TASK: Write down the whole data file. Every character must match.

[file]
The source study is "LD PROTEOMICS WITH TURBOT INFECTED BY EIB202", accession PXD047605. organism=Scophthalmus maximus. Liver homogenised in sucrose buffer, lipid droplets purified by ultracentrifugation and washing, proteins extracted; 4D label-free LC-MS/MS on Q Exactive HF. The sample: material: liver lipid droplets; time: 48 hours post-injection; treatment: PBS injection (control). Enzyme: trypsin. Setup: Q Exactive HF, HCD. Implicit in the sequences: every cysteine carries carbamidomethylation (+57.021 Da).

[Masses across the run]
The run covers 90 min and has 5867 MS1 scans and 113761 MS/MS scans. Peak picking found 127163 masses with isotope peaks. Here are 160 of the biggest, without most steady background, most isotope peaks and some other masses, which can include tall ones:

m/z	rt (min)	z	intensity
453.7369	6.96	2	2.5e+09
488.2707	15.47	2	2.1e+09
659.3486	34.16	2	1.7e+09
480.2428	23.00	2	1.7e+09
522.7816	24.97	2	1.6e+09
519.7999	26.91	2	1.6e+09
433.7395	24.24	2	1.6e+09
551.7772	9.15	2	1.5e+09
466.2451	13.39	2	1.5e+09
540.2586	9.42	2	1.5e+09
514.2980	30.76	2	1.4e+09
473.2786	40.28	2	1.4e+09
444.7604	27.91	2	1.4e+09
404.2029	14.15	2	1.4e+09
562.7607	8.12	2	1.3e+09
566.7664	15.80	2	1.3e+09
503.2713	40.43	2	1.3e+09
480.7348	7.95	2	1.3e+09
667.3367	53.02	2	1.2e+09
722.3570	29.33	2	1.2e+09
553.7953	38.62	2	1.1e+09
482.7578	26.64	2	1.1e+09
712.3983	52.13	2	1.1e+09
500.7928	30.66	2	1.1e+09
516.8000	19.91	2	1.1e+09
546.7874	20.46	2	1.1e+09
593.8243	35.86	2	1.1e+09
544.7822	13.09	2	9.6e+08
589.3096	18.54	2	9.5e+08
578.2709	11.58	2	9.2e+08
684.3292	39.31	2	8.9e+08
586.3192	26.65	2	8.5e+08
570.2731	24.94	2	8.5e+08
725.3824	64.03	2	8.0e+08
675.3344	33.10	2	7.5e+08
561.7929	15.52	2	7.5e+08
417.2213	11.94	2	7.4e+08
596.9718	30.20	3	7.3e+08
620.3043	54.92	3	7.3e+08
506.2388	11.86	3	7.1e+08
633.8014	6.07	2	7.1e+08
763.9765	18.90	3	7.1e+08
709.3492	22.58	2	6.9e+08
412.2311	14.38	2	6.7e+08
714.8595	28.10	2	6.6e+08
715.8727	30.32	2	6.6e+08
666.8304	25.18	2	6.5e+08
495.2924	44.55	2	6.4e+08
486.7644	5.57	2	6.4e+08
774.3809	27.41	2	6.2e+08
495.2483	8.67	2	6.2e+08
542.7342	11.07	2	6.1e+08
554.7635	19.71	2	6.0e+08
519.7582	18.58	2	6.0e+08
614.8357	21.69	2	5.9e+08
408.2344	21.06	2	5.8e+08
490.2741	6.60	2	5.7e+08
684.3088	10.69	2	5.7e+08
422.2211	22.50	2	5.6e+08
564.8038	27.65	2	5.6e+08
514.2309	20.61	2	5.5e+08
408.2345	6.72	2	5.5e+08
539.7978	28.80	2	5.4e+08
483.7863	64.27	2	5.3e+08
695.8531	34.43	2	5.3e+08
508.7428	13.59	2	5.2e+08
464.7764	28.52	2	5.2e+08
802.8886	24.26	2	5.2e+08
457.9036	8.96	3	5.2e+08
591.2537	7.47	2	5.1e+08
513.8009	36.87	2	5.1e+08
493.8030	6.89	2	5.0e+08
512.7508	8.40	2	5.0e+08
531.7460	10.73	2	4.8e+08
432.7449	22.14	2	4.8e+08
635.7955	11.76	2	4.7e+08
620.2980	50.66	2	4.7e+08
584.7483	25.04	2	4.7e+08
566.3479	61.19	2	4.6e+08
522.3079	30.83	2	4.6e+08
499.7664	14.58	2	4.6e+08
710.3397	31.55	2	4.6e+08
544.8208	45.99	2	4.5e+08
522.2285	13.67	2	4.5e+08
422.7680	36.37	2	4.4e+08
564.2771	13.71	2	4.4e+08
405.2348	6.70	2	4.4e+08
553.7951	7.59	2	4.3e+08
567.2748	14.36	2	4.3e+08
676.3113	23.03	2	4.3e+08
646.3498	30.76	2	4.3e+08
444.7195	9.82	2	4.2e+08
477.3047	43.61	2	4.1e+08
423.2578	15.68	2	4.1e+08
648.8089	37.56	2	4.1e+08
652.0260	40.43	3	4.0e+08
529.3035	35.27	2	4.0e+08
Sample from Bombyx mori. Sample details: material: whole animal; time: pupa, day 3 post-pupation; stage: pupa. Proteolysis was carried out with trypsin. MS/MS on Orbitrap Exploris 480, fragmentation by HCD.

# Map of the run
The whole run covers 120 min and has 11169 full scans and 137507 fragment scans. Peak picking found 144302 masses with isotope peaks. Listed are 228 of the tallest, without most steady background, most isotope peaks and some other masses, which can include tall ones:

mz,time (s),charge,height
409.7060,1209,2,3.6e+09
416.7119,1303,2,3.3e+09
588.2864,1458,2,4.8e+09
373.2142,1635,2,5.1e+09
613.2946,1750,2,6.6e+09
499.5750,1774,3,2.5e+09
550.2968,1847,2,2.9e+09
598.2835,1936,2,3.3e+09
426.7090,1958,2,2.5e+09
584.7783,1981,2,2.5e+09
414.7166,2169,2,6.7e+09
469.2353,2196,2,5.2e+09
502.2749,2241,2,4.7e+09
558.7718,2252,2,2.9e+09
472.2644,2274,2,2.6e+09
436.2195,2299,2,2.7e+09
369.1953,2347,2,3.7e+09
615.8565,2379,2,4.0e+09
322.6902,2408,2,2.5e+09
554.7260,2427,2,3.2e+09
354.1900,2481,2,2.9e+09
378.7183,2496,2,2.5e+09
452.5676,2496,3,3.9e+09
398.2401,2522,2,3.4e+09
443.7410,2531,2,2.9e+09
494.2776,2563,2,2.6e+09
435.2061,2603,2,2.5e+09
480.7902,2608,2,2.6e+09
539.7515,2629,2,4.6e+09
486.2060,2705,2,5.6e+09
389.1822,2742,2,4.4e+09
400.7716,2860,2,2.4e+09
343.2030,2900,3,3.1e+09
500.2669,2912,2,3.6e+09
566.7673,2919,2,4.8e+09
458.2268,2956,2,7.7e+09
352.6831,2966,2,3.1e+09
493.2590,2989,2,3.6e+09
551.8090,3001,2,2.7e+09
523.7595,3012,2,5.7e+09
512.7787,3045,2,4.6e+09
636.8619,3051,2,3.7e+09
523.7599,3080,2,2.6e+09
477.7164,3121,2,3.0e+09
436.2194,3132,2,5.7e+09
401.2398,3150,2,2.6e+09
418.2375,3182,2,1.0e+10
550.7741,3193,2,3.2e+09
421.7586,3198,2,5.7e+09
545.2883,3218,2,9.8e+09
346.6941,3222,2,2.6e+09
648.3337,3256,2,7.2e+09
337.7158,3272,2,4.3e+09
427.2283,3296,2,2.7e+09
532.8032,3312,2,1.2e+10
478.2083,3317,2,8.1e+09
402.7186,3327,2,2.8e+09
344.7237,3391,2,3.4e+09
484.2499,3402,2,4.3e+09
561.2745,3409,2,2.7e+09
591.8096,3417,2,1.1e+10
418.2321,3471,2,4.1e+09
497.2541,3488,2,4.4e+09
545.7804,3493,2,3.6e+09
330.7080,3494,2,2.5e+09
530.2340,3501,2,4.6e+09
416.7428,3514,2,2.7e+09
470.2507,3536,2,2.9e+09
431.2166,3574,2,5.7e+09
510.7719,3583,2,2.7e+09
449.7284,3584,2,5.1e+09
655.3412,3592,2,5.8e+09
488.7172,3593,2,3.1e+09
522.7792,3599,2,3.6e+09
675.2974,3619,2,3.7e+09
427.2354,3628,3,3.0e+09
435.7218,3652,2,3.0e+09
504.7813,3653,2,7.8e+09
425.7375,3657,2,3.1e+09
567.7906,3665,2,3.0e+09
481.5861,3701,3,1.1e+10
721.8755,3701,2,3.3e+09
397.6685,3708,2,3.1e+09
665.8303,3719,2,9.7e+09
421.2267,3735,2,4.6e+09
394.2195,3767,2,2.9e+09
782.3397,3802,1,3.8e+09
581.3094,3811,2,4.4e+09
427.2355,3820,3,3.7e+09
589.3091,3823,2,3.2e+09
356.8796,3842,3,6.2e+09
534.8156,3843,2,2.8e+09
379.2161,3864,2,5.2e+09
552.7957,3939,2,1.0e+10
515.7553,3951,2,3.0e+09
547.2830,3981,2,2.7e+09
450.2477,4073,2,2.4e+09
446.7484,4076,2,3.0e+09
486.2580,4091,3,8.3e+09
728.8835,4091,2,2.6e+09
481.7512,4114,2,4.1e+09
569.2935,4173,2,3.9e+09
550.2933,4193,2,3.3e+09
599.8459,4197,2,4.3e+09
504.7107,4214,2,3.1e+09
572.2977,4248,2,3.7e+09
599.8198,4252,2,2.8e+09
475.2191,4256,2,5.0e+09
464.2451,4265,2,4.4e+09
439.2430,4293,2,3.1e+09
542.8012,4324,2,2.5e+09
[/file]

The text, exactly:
The source study is "LD PROTEOMICS WITH TURBOT INFECTED BY EIB202", accession PXD047605. organism=Scophthalmus maximus. Liver homogenised in sucrose buffer, lipid droplets purified by ultracentrifugation and washing, proteins extracted; 4D label-free LC-MS/MS on Q Exactive HF. The sample: material: liver lipid droplets; time: 48 hours post-injection; treatment: PBS injection (control). Enzyme: trypsin. Setup: Q Exactive HF, HCD. Implicit in the sequences: every cysteine carries carbamidomethylation (+57.021 Da).

[Masses across the run]
The run covers 90 min and has 5867 MS1 scans and 113761 MS/MS scans. Peak picking found 127163 masses with isotope peaks. Here are 160 of the biggest, without most steady background, most isotope peaks and some other masses, which can include tall ones:

m/z	rt (min)	z	intensity
453.7369	6.96	2	2.5e+09
488.2707	15.47	2	2.1e+09
659.3486	34.16	2	1.7e+09
480.2428	23.00	2	1.7e+09
522.7816	24.97	2	1.6e+09
519.7999	26.91	2	1.6e+09
433.7395	24.24	2	1.6e+09
551.7772	9.15	2	1.5e+09
466.2451	13.39	2	1.5e+09
540.2586	9.42	2	1.5e+09
514.2980	30.76	2	1.4e+09
473.2786	40.28	2	1.4e+09
444.7604	27.91	2	1.4e+09
404.2029	14.15	2	1.4e+09
562.7607	8.12	2	1.3e+09
566.7664	15.80	2	1.3e+09
503.2713	40.43	2	1.3e+09
480.7348	7.95	2	1.3e+09
667.3367	53.02	2	1.2e+09
722.3570	29.33	2	1.2e+09
553.7953	38.62	2	1.1e+09
482.7578	26.64	2	1.1e+09
712.3983	52.13	2	1.1e+09
500.7928	30.66	2	1.1e+09
516.8000	19.91	2	1.1e+09
546.7874	20.46	2	1.1e+09
593.8243	35.86	2	1.1e+09
544.7822	13.09	2	9.6e+08
589.3096	18.54	2	9.5e+08
578.2709	11.58	2	9.2e+08
684.3292	39.31	2	8.9e+08
586.3192	26.65	2	8.5e+08
570.2731	24.94	2	8.5e+08
725.3824	64.03	2	8.0e+08
675.3344	33.10	2	7.5e+08
561.7929	15.52	2	7.5e+08
417.2213	11.94	2	7.4e+08
596.9718	30.20	3	7.3e+08
620.3043	54.92	3	7.3e+08
506.2388	11.86	3	7.1e+08
633.8014	6.07	2	7.1e+08
763.9765	18.90	3	7.1e+08
709.3492	22.58	2	6.9e+08
412.2311	14.38	2	6.7e+08
714.8595	28.10	2	6.6e+08
715.8727	30.32	2	6.6e+08
666.8304	25.18	2	6.5e+08
495.2924	44.55	2	6.4e+08
486.7644	5.57	2	6.4e+08
774.3809	27.41	2	6.2e+08
495.2483	8.67	2	6.2e+08
542.7342	11.07	2	6.1e+08
554.7635	19.71	2	6.0e+08
519.7582	18.58	2	6.0e+08
614.8357	21.69	2	5.9e+08
408.2344	21.06	2	5.8e+08
490.2741	6.60	2	5.7e+08
684.3088	10.69	2	5.7e+08
422.2211	22.50	2	5.6e+08
564.8038	27.65	2	5.6e+08
514.2309	20.61	2	5.5e+08
408.2345	6.72	2	5.5e+08
539.7978	28.80	2	5.4e+08
483.7863	64.27	2	5.3e+08
695.8531	34.43	2	5.3e+08
508.7428	13.59	2	5.2e+08
464.7764	28.52	2	5.2e+08
802.8886	24.26	2	5.2e+08
457.9036	8.96	3	5.2e+08
591.2537	7.47	2	5.1e+08
513.8009	36.87	2	5.1e+08
493.8030	6.89	2	5.0e+08
512.7508	8.40	2	5.0e+08
531.7460	10.73	2	4.8e+08
432.7449	22.14	2	4.8e+08
635.7955	11.76	2	4.7e+08
620.2980	50.66	2	4.7e+08
584.7483	25.04	2	4.7e+08
566.3479	61.19	2	4.6e+08
522.3079	30.83	2	4.6e+08
499.7664	14.58	2	4.6e+08
710.3397	31.55	2	4.6e+08
544.8208	45.99	2	4.5e+08
522.2285	13.67	2	4.5e+08
422.7680	36.37	2	4.4e+08
564.2771	13.71	2	4.4e+08
405.2348	6.70	2	4.4e+08
553.7951	7.59	2	4.3e+08
567.2748	14.36	2	4.3e+08
676.3113	23.03	2	4.3e+08
646.3498	30.76	2	4.3e+08
444.7195	9.82	2	4.2e+08
477.3047	43.61	2	4.1e+08
423.2578	15.68	2	4.1e+08
648.8089	37.56	2	4.1e+08
652.0260	40.43	3	4.0e+08
529.3035	35.27	2	4.0e+08
Sample from Bombyx mori. Sample details: material: whole animal; time: pupa, day 3 post-pupation; stage: pupa. Proteolysis was carried out with trypsin. MS/MS on Orbitrap Exploris 480, fragmentation by HCD.

# Map of the run
The whole run covers 120 min and has 11169 full scans and 137507 fragment scans. Peak picking found 144302 masses with isotope peaks. Listed are 228 of the tallest, without most steady background, most isotope peaks and some other masses, which can include tall ones:

mz,time (s),charge,height
409.7060,1209,2,3.6e+09
416.7119,1303,2,3.3e+09
588.2864,1458,2,4.8e+09
373.2142,1635,2,5.1e+09
613.2946,1750,2,6.6e+09
499.5750,1774,3,2.5e+09
550.2968,1847,2,2.9e+09
598.2835,1936,2,3.3e+09
426.7090,1958,2,2.5e+09
584.7783,1981,2,2.5e+09
414.7166,2169,2,6.7e+09
469.2353,2196,2,5.2e+09
502.2749,2241,2,4.7e+09
558.7718,2252,2,2.9e+09
472.2644,2274,2,2.6e+09
436.2195,2299,2,2.7e+09
369.1953,2347,2,3.7e+09
615.8565,2379,2,4.0e+09
322.6902,2408,2,2.5e+09
554.7260,2427,2,3.2e+09
354.1900,2481,2,2.9e+09
378.7183,2496,2,2.5e+09
452.5676,2496,3,3.9e+09
398.2401,2522,2,3.4e+09
443.7410,2531,2,2.9e+09
494.2776,2563,2,2.6e+09
435.2061,2603,2,2.5e+09
480.7902,2608,2,2.6e+09
539.7515,2629,2,4.6e+09
486.2060,2705,2,5.6e+09
389.1822,2742,2,4.4e+09
400.7716,2860,2,2.4e+09
343.2030,2900,3,3.1e+09
500.2669,2912,2,3.6e+09
566.7673,2919,2,4.8e+09
458.2268,2956,2,7.7e+09
352.6831,2966,2,3.1e+09
493.2590,2989,2,3.6e+09
551.8090,3001,2,2.7e+09
523.7595,3012,2,5.7e+09
512.7787,3045,2,4.6e+09
636.8619,3051,2,3.7e+09
523.7599,3080,2,2.6e+09
477.7164,3121,2,3.0e+09
436.2194,3132,2,5.7e+09
401.2398,3150,2,2.6e+09
418.2375,3182,2,1.0e+10
550.7741,3193,2,3.2e+09
421.7586,3198,2,5.7e+09
545.2883,3218,2,9.8e+09
346.6941,3222,2,2.6e+09
648.3337,3256,2,7.2e+09
337.7158,3272,2,4.3e+09
427.2283,3296,2,2.7e+09
532.8032,3312,2,1.2e+10
478.2083,3317,2,8.1e+09
402.7186,3327,2,2.8e+09
344.7237,3391,2,3.4e+09
484.2499,3402,2,4.3e+09
561.2745,3409,2,2.7e+09
591.8096,3417,2,1.1e+10
418.2321,3471,2,4.1e+09
497.2541,3488,2,4.4e+09
545.7804,3493,2,3.6e+09
330.7080,3494,2,2.5e+09
530.2340,3501,2,4.6e+09
416.7428,3514,2,2.7e+09
470.2507,3536,2,2.9e+09
431.2166,3574,2,5.7e+09
510.7719,3583,2,2.7e+09
449.7284,3584,2,5.1e+09
655.3412,3592,2,5.8e+09
488.7172,3593,2,3.1e+09
522.7792,3599,2,3.6e+09
675.2974,3619,2,3.7e+09
427.2354,3628,3,3.0e+09
435.7218,3652,2,3.0e+09
504.7813,3653,2,7.8e+09
425.7375,3657,2,3.1e+09
567.7906,3665,2,3.0e+09
481.5861,3701,3,1.1e+10
721.8755,3701,2,3.3e+09
397.6685,3708,2,3.1e+09
665.8303,3719,2,9.7e+09
421.2267,3735,2,4.6e+09
394.2195,3767,2,2.9e+09
782.3397,3802,1,3.8e+09
581.3094,3811,2,4.4e+09
427.2355,3820,3,3.7e+09
589.3091,3823,2,3.2e+09
356.8796,3842,3,6.2e+09
534.8156,3843,2,2.8e+09
379.2161,3864,2,5.2e+09
552.7957,3939,2,1.0e+10
515.7553,3951,2,3.0e+09
547.2830,3981,2,2.7e+09
450.2477,4073,2,2.4e+09
446.7484,4076,2,3.0e+09
486.2580,4091,3,8.3e+09
728.8835,4091,2,2.6e+09
481.7512,4114,2,4.1e+09
569.2935,4173,2,3.9e+09
550.2933,4193,2,3.3e+09
599.8459,4197,2,4.3e+09
504.7107,4214,2,3.1e+09
572.2977,4248,2,3.7e+09
599.8198,4252,2,2.8e+09
475.2191,4256,2,5.0e+09
464.2451,4265,2,4.4e+09
439.2430,4293,2,3.1e+09
542.8012,4324,2,2.5e+09